for its losses, and, if so, to hold them accountable.”
Gruenberg noted that there are currently 4,375 mortgage fraud claims under investigation and an additional 900 civil mortgage fraud lawsuits are expected to be filed over the next three years. The FDIC representative
informed the committee that defendants in civil lawsuit cases have primarily been mortgage brokers, appraisers, closing attorneys and other closing agents, as well as title companies, title insurance companies, and other third parties that participated in
mortgage fraud against FDIC-insured banks and thrifts.
Under the Federal Deposit Insurance Act, the FDIC may pursue enforcement actions against insured depository institutions and third parties or independent contractors to those institutions, which encompasses
To view Gruenberg’s testimony in its entirety, visit
Fannie Mae’s Refinance Volume Triples to $41 Billion
With homeowners taking advantage of lower interest rates and higher loan limits, Fannie Mae’s refinancing volume jumped to more than $41 billion in February—nearly three times January’s volume—the company reported.
The company said that it was the largest volume in almost a year.
“Borrowers are increasingly taking advantage of the low mortgage rates available in the market today,” said Tom Lund, executive vice president for Fannie Mae’s Single-Family Mortgage Business. “We anticipate
that volumes will increase even more as millions of additional homeowners become eligible to refinance under the President’s Making Home Affordable plan. Providing broader access to affordable, sustainable mortgages through expanded refinancing opportunities
is a critical part of preventing future foreclosures and hastening recovery,” Lund said.
Since the announcement of the Obama Administration’s Making Home Affordable plan, more than 150,000 borrowers have contacted Fannie Mae to inquire about eligibility.
FHA Commitment Authority Jumps to $315 Billion
As part of the $410 billion omnibus spending bill recently signed by President Obama, Congress raised the Federal Housing Administration’s commitment authority limit to $315 billion to guarantee single-family
loans during fiscal year 2009 within the agency’s Mutual Mortgage Insurance Program account. This compares to the agency’s 2008 limit of $185 billion. Ginnie Mae, which securitizes FHA and other government-backed mortgages, also received a $100 billion increase
in its commitment level to $300 billion.
Last week, the Senate approved final passage of the FY 2009 omnibus appropriations, which was unfinished business left over from the last year's Congress. And President Obama signed the massive spending bill.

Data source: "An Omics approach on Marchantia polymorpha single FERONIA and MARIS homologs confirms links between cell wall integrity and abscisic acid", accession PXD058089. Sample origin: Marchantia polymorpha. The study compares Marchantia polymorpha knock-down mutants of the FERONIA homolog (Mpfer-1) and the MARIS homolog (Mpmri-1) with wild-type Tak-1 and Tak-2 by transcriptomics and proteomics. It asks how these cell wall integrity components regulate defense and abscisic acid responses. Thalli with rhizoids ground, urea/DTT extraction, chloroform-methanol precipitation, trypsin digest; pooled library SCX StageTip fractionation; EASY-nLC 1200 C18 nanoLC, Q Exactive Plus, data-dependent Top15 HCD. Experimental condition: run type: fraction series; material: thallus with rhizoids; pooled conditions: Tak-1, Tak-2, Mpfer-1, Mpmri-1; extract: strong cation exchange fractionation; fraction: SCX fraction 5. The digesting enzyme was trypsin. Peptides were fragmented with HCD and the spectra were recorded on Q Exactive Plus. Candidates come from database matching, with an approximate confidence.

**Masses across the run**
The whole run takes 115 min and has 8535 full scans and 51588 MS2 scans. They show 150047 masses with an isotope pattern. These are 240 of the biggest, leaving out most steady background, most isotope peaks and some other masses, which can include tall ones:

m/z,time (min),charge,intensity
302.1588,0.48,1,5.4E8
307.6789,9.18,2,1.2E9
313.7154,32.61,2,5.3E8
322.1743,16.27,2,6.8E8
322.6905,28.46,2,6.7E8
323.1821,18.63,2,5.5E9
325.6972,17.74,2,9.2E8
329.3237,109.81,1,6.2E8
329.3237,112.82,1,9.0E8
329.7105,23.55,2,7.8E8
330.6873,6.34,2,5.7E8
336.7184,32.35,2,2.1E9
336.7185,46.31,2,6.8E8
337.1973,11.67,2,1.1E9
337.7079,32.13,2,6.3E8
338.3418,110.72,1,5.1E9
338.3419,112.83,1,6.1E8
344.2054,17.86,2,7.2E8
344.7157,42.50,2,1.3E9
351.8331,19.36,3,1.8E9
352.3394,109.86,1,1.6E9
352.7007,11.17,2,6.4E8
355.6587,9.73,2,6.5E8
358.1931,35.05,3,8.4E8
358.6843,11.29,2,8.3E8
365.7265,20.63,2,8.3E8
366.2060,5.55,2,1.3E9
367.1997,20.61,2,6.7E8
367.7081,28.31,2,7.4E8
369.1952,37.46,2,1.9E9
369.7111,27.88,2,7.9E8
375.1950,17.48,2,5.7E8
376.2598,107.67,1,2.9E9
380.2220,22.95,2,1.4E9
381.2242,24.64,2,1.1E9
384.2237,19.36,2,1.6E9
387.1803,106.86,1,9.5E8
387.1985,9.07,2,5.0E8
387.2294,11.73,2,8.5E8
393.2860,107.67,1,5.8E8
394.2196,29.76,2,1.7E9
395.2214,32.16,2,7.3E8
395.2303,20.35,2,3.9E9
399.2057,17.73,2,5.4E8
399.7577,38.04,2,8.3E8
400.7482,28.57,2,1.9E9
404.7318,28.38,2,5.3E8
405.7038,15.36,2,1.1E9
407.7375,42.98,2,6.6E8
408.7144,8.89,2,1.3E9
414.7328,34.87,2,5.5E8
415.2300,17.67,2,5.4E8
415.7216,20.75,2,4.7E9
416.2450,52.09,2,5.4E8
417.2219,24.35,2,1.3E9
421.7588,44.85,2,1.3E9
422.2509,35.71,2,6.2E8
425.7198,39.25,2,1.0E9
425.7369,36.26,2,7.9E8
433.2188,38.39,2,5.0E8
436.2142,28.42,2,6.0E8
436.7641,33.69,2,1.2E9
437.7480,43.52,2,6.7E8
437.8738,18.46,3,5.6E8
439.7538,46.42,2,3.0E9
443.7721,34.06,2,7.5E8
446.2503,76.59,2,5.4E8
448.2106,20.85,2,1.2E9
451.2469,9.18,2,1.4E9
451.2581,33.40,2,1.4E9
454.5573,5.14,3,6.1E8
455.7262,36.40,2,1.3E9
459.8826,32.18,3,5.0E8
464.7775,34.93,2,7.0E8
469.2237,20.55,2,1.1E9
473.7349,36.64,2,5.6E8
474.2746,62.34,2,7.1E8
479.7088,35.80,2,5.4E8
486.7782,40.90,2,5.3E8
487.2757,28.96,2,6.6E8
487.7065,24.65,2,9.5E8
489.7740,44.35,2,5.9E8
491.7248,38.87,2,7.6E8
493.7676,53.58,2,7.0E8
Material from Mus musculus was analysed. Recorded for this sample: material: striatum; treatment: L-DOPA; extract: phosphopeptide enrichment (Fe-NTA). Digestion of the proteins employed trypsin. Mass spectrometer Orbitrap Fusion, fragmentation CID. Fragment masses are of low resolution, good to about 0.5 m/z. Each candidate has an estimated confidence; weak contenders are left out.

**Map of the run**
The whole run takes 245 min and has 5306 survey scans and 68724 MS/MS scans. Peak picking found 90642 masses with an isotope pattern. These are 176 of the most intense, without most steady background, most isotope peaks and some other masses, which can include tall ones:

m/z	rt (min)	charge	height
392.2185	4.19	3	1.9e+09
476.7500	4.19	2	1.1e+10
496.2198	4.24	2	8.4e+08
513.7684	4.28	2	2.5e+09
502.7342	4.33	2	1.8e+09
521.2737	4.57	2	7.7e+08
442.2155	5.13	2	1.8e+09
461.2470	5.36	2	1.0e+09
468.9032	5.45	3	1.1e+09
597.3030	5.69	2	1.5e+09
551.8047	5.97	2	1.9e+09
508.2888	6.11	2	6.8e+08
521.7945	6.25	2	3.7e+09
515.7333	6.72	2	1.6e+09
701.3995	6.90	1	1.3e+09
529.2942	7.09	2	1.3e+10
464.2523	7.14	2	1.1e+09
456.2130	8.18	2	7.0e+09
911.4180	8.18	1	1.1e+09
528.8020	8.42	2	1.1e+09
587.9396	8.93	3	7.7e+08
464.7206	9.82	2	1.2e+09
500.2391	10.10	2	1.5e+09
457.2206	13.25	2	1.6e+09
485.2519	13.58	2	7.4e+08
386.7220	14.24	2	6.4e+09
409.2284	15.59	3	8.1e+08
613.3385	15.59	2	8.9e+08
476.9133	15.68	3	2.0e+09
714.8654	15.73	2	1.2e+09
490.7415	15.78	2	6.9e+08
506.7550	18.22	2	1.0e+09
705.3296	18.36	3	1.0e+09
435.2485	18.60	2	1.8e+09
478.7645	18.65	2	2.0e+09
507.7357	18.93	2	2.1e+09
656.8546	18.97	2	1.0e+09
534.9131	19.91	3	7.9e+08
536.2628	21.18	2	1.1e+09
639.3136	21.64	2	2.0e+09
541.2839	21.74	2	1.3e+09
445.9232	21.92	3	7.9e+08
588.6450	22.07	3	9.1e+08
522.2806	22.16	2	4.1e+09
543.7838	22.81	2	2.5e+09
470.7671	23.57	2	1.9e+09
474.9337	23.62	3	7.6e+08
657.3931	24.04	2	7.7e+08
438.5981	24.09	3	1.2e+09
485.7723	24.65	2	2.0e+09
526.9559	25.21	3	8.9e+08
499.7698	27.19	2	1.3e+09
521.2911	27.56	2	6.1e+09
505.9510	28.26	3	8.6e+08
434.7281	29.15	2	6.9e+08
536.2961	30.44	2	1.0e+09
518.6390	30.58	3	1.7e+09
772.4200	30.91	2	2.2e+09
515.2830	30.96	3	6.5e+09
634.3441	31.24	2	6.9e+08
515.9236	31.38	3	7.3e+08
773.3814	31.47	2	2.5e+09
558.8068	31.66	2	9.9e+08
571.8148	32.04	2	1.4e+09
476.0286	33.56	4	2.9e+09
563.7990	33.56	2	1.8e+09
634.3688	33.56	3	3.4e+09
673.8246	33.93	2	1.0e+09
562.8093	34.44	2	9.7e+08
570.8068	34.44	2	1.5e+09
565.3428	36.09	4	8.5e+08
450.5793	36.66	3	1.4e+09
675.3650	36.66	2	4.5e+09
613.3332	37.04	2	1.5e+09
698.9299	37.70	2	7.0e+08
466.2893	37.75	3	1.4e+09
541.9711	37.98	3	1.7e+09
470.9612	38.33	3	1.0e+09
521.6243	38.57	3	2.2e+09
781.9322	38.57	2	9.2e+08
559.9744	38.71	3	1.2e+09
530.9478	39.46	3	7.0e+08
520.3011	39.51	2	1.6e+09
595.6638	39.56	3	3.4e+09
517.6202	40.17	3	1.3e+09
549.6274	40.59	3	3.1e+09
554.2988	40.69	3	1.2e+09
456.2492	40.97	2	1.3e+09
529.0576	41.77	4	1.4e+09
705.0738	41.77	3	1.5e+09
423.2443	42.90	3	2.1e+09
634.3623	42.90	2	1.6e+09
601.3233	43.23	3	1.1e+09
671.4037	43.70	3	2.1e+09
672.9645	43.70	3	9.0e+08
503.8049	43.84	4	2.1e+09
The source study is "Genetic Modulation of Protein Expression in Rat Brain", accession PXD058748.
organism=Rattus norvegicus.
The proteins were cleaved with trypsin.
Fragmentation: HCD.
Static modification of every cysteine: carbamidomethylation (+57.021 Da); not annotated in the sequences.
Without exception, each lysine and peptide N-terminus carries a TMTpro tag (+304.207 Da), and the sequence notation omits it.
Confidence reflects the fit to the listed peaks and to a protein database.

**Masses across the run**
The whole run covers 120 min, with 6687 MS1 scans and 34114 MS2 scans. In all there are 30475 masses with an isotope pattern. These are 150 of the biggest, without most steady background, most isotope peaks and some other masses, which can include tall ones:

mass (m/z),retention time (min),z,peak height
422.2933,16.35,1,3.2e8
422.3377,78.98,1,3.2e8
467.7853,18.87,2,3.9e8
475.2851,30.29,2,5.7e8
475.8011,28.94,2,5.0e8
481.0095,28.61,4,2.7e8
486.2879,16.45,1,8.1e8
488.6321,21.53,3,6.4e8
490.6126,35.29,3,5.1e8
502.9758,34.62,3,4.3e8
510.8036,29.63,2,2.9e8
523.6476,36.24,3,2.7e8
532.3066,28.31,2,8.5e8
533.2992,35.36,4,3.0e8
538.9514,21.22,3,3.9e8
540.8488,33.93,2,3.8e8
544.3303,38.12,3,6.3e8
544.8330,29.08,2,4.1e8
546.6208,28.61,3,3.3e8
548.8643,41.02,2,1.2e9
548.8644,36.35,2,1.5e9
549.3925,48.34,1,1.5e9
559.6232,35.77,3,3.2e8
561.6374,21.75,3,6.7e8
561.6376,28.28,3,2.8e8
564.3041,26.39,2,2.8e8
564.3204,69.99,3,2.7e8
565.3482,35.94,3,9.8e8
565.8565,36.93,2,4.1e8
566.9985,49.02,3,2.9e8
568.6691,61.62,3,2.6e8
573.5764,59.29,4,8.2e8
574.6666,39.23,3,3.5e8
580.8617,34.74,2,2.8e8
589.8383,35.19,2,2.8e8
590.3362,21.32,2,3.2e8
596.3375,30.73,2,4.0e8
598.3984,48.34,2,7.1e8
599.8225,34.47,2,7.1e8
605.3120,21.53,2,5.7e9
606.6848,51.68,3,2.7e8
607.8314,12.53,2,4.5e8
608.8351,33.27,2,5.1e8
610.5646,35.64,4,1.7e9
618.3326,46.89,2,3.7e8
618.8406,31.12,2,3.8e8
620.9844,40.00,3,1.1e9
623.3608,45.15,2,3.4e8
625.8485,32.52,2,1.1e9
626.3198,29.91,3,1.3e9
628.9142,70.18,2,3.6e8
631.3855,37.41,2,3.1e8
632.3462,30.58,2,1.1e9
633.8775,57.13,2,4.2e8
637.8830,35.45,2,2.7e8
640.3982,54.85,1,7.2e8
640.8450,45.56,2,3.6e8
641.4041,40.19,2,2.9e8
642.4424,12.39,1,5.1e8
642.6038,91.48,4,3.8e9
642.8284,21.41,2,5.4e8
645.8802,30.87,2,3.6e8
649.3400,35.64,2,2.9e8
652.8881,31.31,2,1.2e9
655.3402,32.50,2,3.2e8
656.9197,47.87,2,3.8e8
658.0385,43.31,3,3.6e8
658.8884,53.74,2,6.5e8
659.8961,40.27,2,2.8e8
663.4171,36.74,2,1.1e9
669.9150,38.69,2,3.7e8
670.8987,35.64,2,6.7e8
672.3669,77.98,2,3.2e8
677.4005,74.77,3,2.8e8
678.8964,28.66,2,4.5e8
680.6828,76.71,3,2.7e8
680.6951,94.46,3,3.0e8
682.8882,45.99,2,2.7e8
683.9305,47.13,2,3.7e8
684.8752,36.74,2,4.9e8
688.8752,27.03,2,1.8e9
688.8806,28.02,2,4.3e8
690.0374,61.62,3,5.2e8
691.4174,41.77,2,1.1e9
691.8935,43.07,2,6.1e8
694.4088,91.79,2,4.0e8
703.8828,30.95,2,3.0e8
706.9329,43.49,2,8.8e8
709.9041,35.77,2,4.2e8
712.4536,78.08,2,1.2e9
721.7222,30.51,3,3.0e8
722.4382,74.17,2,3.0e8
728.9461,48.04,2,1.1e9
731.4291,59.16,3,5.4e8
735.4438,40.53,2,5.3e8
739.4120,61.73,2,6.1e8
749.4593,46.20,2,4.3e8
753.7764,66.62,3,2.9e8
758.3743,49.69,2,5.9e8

The president is expected to unveil details of his FY 2010 budget in April. The FY 2009 appropriations bill includes a 7 percent increase in the Department of Housing and Urban Development's budget to $41.8 billion. The appropriators also allotted $120 million
to the HUD inspector general, including $13 million to keep a closer watch on the FHA single-family program. The appropriators also instructed the Government Accountability Office to determine whether the inspector general's office has enough resources to
audit FHA's "expanded role" in refinancing subprime, alt-A and other home mortgages.
During 2008, FHA’s mortgage insurance covered $534 billion in single-family loans. Of those loans, 6.82 percent were 90 days or more past due, an increase of 0.84 percent from the same time last year.
Reviewing the FHA Neighborhood Watch data – which detects lenders with abnormally high early default rates – FHA consultant Brian Chappelle reported that newly originated FHA loan performance has deteriorated
since June 2008. In addition, the default and claim rate on loan refinances reached 4.75 percent in January 2009, 20 basis points higher than the overall rate for all FHA loans originated over the previous 24 months. Chappelle says it is the first time in
the 10-year history of Neighborhood Watch that loan refinances have underperformed recent loan originations.
Mortgage Fraud Reports Increase 26 Percent
Rhode Island made its first appearance as the nation’s top fraud hot spot, according to a study released by the Mortgage Asset Research Institute, with inflated home appraisals being the most prevalent type
of fraud in that state. MARI reported a 26 percent increase in the number of mortgage fraud incidents last year compared to the prior year, with fraud on mortgage applications being the most common type of fraud overall.
Rhode Island’s rate, the report said, was three times expected levels. Florida, which ranked first for two straight years, dropped to second, Illinois ranked third, followed by Georgia, Maryland, New York, Michigan,
California, Missouri and Colorado.